Second marriages have implications generally not seen the first time around. Since financial arguments are key factors in divorce, , addressing sensitive financial matters before marriage can help build a more solid foundation to a happier union.
First marriages often occur when you have little in the way of assets and debts. Higher levels of assets need to be protected and higher levels of debt can send red flags about spending concerns. Children from a previous marriage can also create a more complicated financial picture for the new family unit. These factors can bring you closer together as you build a partnership, or tear you apart if it leads to fights.
Five elements you should address before saying “I Do” include the following:
Complete financial assessment should be shared. These include discussion about assets and debts along with credit reports and spending habits. What are long term financial goals? If one party has debts, is the other willing to make lifestyle adjustments to pay them off? Do you want a prenuptial agreement? How will assets be titled and who will be responsible for what bills? The more open you are with each other the better you can solve financial problems and build a strong future together with a common goal.
Impact of marriage on social security, pensions and alimony. Those who were married over a decade qualify to claim social security on the ex-spouses record, unless you remarry. A marriage may also eliminate widowed social security payments if you are under 60. Pensions and alimony may also be affected by new nuptials, which can impact the family budget significantly.
Healthcare costs are a bigger factor as you age and become a larger concern if you are over 50. Many states have laws in place that impose financial liability to both spouses for either party’s healthcare expenses. This may deplete retirement savings and investments leaving the surviving spouse with heavy debts and fewer assets. Long term care and life insurance can be a way to mitigate this risk.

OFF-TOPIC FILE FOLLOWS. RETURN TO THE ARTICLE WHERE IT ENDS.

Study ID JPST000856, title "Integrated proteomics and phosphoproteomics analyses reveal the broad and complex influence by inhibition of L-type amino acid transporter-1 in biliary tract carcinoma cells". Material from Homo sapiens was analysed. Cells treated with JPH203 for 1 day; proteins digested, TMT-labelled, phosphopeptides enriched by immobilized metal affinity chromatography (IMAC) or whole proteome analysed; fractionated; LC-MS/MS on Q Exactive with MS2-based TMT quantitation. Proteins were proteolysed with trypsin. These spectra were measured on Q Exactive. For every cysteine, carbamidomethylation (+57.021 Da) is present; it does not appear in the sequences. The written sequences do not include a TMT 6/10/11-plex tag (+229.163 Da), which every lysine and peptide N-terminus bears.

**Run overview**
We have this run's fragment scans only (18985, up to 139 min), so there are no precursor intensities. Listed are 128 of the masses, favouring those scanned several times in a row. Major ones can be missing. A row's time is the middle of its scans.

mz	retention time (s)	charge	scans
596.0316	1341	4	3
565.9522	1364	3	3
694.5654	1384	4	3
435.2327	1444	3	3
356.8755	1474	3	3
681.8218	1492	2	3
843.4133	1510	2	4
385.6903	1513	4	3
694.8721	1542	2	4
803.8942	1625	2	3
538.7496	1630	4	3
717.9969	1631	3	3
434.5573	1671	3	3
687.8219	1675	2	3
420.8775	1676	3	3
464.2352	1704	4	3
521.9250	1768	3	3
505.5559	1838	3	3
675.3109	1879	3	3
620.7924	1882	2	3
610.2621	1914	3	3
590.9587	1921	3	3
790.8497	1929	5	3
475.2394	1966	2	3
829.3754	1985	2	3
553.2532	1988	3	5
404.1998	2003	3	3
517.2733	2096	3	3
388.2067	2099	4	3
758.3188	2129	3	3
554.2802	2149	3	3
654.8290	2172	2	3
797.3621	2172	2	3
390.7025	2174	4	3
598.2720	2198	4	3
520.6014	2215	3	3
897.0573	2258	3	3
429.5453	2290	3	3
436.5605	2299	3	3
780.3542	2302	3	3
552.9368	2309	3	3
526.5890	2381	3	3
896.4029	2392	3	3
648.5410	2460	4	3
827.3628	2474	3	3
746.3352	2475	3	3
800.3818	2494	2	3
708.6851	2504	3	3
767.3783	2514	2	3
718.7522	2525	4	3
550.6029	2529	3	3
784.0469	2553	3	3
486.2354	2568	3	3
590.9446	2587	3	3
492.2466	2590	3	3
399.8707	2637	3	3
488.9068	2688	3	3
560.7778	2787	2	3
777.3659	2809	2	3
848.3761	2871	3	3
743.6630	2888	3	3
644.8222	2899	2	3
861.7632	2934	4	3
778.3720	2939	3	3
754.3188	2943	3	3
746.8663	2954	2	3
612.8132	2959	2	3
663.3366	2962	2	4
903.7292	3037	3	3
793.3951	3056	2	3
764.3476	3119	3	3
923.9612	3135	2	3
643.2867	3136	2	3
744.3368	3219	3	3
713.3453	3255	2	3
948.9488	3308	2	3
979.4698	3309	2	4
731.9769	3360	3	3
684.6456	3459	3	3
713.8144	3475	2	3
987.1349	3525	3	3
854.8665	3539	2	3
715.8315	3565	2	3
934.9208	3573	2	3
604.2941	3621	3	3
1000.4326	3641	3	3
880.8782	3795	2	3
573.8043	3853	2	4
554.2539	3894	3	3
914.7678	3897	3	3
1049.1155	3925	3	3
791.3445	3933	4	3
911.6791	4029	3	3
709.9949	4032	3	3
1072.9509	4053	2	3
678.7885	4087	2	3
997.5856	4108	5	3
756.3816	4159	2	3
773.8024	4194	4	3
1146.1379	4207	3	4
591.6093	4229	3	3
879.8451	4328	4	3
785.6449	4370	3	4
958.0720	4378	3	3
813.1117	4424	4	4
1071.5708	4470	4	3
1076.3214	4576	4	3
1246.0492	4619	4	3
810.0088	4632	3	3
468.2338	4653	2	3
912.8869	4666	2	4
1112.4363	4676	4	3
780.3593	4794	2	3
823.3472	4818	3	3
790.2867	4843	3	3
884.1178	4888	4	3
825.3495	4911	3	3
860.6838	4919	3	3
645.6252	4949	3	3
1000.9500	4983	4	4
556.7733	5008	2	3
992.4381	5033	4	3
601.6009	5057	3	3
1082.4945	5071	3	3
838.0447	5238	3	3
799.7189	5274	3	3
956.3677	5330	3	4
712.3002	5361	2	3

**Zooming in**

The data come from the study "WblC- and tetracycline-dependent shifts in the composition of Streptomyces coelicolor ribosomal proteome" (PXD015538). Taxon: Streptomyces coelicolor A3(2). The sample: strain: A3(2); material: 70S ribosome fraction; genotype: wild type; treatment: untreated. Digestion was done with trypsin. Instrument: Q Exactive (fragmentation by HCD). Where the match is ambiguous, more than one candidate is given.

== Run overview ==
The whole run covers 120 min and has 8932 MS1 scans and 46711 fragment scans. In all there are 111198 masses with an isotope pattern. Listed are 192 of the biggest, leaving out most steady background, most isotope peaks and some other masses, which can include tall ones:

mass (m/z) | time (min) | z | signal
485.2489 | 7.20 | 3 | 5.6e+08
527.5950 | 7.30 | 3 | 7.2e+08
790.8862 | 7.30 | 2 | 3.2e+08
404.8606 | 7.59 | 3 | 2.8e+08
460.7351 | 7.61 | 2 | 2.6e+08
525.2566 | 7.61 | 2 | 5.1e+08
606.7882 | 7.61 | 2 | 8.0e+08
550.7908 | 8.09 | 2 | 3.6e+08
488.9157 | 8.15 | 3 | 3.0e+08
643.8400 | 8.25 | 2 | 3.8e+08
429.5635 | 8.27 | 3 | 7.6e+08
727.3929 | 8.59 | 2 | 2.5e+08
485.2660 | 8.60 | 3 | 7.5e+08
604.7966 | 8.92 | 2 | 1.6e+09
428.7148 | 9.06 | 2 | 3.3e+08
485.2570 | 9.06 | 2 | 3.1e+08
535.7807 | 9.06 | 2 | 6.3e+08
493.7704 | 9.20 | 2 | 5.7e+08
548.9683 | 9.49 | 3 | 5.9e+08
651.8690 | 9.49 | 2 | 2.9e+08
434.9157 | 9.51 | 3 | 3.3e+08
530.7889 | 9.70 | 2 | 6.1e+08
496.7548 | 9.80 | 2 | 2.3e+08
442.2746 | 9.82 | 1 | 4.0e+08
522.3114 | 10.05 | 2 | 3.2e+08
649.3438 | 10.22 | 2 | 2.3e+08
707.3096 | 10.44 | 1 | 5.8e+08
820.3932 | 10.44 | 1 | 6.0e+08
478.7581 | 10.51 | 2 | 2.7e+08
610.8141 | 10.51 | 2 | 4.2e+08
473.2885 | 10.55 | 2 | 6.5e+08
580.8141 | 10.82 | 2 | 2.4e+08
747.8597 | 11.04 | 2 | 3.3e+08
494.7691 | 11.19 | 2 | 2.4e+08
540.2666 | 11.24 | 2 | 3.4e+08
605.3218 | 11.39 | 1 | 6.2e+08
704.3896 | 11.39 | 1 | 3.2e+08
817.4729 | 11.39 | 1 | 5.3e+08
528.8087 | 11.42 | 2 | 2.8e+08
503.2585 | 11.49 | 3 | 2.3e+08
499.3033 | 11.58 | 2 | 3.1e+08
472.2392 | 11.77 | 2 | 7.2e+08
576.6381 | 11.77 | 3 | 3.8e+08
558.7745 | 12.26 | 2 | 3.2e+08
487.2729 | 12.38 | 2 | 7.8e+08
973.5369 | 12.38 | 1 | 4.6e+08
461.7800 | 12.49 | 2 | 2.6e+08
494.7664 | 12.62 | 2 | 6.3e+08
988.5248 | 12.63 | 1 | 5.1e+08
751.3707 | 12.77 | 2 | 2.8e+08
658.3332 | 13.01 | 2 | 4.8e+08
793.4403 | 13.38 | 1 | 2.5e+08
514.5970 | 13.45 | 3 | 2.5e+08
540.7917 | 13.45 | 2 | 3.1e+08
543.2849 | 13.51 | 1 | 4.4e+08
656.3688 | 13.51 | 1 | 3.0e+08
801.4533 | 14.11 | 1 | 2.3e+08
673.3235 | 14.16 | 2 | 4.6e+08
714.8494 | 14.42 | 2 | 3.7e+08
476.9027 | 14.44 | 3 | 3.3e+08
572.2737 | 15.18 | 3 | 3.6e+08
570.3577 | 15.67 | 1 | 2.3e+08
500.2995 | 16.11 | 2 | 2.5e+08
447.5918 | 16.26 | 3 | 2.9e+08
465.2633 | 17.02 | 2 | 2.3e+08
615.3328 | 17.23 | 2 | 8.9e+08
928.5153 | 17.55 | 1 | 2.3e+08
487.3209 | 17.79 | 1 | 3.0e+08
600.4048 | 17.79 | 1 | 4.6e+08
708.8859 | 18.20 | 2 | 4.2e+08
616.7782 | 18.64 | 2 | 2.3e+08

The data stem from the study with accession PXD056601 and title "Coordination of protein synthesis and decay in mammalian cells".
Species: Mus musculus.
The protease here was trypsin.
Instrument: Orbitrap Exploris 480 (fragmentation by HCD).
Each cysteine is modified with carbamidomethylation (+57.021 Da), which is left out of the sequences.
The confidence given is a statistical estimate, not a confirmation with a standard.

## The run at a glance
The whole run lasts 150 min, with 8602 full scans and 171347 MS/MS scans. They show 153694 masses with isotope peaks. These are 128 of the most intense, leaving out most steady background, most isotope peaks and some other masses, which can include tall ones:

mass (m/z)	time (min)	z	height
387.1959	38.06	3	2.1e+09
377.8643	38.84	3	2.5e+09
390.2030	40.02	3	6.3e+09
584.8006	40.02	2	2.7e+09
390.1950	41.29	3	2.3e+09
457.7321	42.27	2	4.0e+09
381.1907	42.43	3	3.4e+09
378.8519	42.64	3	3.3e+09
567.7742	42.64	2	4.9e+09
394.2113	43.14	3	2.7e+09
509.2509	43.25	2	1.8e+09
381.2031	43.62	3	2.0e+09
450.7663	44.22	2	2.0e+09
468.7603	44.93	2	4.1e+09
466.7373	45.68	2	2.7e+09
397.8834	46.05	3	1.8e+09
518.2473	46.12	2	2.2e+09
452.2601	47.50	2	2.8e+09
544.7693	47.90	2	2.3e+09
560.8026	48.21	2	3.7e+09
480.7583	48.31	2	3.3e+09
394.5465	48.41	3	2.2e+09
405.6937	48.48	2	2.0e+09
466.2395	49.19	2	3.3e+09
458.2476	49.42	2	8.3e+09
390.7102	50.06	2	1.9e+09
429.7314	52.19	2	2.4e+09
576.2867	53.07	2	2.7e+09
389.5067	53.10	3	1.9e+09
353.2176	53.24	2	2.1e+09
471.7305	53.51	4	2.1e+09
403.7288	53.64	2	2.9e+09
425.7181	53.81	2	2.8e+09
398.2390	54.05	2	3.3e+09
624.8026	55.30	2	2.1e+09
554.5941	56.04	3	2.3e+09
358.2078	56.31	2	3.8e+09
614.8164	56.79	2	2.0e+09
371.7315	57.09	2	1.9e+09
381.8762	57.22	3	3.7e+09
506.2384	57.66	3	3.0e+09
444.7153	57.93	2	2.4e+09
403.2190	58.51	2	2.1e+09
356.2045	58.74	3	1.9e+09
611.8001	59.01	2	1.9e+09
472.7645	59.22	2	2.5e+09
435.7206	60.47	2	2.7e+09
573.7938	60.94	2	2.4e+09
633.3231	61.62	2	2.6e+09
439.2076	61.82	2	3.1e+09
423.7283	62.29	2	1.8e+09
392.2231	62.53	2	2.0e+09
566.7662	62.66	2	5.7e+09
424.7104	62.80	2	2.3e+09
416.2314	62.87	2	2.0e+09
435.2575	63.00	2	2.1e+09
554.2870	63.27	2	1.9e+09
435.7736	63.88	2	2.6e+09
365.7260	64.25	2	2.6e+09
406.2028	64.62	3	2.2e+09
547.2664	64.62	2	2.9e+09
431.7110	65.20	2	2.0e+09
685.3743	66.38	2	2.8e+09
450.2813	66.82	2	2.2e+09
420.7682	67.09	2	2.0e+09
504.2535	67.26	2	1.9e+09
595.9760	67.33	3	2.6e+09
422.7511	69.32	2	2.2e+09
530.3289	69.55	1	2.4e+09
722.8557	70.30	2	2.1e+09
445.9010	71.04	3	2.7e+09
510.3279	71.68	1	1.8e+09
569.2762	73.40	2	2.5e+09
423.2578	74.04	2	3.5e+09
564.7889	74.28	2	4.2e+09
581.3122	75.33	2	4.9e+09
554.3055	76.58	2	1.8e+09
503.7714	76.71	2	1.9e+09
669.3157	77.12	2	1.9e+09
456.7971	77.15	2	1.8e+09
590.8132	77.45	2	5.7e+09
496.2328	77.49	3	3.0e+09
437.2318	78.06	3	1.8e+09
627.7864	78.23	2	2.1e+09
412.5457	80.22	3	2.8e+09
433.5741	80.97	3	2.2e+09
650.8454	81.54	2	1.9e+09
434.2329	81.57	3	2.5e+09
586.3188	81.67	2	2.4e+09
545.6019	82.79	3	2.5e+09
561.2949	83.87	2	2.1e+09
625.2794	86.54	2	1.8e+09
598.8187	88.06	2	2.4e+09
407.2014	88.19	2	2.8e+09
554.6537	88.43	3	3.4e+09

Child support and financial aid may be an issue for those with minor or college aged children. Those receiving child support are generally not impacted by the additional spouse’s income. If you are paying child support, then both parties need to be on the same page with regard to the costs of raising the children and what financial support is being provided. Financial aid will include all household incomes for the custodial parent.
Estate Planning can be particularly difficult when children from a previous marriage are present. Titling of assets becomes critical along with trust accounts and/or an updated will. While a divorce does not generally invalidate a will, a remarriage does. If you both own homes and you place deeds jointly with right of survivorship, then the last surviving spouse will inherit both homes, leaving assets to their children rather than yours. Keeping homes in individual names might be the solution, although this may leave the surviving spouse without a place to live. These issues should be addressed early with the help of an estate planning professional.
A new union is the merging of hearts, assets and debts. While it may not be very romantic to address financial concerns, it will prevent financial arguments down the road. Look for red flags that might jeopardize your financial future, along with a willingness to find better solutions. Paying down debt and building your retirement may need to be adjusted based on the new joint financial position.